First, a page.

Yes it is. I had to register it Monday. Insurance for me cost about $100 per year, and Colorado kind of gouges me on registration. On the plus side, I got to lower the rate on my car's insurance, because I now get to honestly report significantly less miles-per-year on the car. So if you actually use the scooter a ton, it pays for itself easily (I didn't factor in the insurance savings when calculating the 2-yr deal).

Technically, I'm allowed to ride it on highways. There are road hog laws here that would prevent me from slowing down left lanes, where applicable. I bet I could go above 60 on a level road with maybe a slight lean forward (rider weight matters a lot, the smaller bike you get. I'm sitting at 150lbs, but I weighed 180+ a couple years ago; oh and any headwind will hurt it too).

But I'm simply not factoring in Highway speeds for my daily commute. It's hard on the bike to be at full throttle, and it's hard on gas. Plus, what little highway I have access to, has a steep incline for part of it, and I'd slow down significantly. To top it all off, there's a dam road that parallels the highway, has a 40mph speed limit, and is less congested, so I just use that.

All in all, the slower speed limit route to work costs me up to 15 minutes extra time, but can be as little as 5-10 minutes more, since the main route tends to clog up.

I am yet to find its top speed. I want to have plenty of room when I do. Maybe this weekend at night, or something. Some Zuma 125s are also equipped with a rev-limiter, that won't allow you to go above 60, even on an incline, so I plan to find out that, as well. There are ways around it if that's the case.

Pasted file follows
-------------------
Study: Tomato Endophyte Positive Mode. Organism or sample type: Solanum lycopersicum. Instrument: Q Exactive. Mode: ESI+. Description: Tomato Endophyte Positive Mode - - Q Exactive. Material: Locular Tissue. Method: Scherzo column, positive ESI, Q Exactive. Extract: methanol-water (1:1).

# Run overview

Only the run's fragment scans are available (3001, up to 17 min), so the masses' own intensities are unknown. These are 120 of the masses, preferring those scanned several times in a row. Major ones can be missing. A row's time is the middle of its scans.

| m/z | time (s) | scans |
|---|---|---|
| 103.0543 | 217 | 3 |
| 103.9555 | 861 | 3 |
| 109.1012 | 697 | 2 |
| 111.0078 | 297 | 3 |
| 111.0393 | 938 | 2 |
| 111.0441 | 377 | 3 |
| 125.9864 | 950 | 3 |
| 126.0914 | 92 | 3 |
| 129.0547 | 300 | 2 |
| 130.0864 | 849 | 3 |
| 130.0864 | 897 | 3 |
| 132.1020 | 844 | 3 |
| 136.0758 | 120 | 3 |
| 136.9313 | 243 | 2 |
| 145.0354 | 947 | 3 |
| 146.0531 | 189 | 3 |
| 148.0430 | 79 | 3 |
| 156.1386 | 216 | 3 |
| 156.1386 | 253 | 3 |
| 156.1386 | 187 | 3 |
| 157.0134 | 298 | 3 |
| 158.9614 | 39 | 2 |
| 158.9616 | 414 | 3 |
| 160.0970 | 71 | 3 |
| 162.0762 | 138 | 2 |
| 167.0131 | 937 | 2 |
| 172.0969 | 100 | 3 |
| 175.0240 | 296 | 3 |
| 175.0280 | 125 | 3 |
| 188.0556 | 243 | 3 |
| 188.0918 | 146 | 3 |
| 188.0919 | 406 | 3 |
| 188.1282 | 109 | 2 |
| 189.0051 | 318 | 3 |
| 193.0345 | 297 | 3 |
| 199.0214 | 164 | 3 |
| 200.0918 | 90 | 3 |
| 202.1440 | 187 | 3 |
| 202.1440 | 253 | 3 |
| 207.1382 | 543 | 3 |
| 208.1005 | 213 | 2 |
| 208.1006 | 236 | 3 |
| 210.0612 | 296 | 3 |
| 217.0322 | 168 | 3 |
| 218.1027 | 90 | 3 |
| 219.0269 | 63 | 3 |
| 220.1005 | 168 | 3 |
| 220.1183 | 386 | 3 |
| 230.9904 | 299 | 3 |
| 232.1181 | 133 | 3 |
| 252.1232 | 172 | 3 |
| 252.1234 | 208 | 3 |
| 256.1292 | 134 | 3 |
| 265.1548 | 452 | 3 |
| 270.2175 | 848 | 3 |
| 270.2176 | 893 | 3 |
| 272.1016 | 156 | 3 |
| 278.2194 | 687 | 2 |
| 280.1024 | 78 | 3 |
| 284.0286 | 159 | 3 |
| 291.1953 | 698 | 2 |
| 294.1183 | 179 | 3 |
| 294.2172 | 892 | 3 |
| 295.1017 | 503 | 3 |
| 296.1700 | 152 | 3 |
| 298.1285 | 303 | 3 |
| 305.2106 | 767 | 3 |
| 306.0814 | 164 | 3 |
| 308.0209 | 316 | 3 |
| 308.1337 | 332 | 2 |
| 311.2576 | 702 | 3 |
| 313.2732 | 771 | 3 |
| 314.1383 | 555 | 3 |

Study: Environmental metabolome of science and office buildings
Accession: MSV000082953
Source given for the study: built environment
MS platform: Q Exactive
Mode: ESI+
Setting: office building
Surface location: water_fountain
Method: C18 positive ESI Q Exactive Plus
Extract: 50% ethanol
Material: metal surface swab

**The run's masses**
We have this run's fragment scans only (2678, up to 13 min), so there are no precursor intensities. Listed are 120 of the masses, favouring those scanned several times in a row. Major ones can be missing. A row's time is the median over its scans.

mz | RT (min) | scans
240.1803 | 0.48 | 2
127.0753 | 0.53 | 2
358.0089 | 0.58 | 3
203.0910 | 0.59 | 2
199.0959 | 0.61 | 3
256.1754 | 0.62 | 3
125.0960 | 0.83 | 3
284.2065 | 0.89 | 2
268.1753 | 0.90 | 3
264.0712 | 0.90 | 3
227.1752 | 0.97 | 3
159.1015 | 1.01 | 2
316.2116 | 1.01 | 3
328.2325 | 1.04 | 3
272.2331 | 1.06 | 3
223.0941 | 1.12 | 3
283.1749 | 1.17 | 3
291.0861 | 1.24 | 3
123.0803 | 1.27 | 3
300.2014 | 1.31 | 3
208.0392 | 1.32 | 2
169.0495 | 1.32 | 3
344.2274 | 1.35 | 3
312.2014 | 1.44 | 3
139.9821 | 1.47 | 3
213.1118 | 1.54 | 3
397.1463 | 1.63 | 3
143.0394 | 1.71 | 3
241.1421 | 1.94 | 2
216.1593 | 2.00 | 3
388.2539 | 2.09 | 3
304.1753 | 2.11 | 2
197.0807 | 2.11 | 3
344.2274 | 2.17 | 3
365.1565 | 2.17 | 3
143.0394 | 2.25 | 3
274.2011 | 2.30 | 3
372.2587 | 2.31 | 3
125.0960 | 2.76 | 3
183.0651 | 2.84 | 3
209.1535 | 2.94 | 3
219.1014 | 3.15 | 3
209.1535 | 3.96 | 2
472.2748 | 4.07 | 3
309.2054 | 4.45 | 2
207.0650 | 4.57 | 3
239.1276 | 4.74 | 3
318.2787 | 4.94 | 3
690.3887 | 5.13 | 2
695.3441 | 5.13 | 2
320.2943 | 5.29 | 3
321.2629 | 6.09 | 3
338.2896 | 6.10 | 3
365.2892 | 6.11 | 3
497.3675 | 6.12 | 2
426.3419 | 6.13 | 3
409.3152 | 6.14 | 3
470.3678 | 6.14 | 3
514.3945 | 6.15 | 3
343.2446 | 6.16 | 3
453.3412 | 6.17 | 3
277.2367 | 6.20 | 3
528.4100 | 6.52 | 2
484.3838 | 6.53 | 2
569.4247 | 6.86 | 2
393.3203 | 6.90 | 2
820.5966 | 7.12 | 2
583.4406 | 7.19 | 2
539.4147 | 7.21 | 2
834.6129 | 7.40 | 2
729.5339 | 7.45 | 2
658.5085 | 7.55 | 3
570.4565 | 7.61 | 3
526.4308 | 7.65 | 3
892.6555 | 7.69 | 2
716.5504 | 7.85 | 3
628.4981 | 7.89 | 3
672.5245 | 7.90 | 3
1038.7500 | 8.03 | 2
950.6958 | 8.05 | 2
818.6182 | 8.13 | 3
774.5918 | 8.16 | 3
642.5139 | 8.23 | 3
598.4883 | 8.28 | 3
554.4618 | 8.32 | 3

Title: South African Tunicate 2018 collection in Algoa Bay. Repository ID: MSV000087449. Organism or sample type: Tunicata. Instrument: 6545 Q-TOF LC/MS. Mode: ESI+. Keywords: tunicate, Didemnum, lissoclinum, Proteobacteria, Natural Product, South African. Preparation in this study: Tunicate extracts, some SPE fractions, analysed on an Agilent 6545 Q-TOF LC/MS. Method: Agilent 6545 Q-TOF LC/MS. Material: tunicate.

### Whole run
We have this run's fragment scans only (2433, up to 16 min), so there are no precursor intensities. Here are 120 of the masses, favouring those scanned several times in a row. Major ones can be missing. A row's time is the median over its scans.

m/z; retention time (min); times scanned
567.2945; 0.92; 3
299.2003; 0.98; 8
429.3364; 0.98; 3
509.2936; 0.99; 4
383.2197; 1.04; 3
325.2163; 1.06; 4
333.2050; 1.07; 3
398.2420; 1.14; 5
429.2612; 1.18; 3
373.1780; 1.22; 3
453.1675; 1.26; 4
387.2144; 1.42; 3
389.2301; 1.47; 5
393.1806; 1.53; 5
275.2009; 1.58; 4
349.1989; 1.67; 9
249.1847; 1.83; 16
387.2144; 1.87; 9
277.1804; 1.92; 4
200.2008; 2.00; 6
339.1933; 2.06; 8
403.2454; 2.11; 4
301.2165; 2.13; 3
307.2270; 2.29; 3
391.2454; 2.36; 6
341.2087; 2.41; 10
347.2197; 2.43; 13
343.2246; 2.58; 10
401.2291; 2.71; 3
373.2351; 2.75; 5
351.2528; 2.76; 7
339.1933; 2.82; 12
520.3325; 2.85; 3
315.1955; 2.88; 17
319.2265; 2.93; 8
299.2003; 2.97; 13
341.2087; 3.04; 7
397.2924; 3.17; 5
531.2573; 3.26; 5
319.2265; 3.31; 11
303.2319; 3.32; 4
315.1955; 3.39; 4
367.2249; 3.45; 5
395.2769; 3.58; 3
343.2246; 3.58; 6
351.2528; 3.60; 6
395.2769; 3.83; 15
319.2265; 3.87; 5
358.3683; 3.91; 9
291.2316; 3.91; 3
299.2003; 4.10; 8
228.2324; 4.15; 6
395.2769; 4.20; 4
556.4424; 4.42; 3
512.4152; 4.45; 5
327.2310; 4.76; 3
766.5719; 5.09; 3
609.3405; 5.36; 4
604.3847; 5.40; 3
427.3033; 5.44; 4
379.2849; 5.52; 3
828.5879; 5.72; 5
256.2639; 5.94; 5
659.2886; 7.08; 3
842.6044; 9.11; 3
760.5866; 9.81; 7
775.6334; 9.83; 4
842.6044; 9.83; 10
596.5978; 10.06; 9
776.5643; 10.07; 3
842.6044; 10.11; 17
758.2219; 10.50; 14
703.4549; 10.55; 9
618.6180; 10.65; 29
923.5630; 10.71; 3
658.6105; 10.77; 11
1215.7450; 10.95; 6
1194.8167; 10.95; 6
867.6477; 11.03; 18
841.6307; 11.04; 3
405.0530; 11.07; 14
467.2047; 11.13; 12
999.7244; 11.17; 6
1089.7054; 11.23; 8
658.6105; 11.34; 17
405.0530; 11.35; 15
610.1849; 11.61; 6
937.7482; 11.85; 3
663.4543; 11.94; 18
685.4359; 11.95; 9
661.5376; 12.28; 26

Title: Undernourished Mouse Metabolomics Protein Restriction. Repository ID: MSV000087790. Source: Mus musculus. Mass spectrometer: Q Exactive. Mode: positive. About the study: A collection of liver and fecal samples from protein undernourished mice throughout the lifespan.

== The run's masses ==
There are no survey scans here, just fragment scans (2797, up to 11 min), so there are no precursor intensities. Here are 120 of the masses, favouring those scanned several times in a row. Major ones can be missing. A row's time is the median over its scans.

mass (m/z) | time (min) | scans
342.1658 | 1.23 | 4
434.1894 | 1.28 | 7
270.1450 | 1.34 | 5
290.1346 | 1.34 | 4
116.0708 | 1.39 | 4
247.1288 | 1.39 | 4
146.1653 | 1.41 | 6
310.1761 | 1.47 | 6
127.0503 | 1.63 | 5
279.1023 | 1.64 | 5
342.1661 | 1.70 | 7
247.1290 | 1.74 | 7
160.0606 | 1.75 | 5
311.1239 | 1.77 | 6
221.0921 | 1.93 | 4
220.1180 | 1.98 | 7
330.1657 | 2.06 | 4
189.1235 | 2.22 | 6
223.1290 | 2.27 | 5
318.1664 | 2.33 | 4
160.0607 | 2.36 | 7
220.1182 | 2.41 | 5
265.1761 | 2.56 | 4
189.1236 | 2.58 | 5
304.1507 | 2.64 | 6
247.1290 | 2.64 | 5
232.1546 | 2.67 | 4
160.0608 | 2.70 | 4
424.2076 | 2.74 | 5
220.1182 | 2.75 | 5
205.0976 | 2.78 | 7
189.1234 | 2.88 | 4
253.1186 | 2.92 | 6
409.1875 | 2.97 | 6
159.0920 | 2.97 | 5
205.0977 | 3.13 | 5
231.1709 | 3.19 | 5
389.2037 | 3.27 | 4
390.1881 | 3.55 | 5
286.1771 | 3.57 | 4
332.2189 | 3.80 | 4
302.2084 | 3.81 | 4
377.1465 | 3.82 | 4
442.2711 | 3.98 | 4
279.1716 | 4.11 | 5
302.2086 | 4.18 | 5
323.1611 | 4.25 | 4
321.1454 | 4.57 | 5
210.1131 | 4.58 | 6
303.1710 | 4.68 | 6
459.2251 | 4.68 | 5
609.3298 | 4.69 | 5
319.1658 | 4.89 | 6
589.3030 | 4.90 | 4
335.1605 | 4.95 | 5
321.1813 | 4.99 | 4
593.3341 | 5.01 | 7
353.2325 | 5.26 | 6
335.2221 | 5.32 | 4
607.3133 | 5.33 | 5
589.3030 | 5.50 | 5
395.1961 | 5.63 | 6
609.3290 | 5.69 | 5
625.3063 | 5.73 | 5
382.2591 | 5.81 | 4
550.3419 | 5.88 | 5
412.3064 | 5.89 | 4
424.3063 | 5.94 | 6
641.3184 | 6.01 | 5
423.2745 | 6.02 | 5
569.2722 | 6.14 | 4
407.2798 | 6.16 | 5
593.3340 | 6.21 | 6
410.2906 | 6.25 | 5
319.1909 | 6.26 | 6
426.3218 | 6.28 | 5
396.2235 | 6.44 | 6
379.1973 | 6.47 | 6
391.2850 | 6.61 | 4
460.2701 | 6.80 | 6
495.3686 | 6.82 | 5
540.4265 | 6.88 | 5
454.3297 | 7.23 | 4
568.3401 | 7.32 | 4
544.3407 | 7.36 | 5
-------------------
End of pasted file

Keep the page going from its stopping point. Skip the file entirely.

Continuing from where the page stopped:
If you ever get a Zuma, you'll find there's a metric ton of support out there, both through other Zuma owners, and lots of aftermarket things. I probably won't delve -too- heavily into purpose built aftermarket stuff, but small things have already been suggested to me, including tweaking the gear ratio for hyper-miling (with consideration for pure hyper-miling, and a balanced MPG/Torque-focused compromise).

Ps. I don't know what MPG I'm getting yet. I've been riding it since Tuesday when I first topped it off. If I'm not mistaken, I'm doing pretty well, MPG-wise. I plan on having an open-side Dustbin style set-up for this bike and sitting lower, so MPG is only going to get better, I hope.

Update on MPG: Filled the tank and it looks like it's getting about 80.45 mpg. Not too shabby for my first tank, and still getting used to the route.

Update on Top Speed: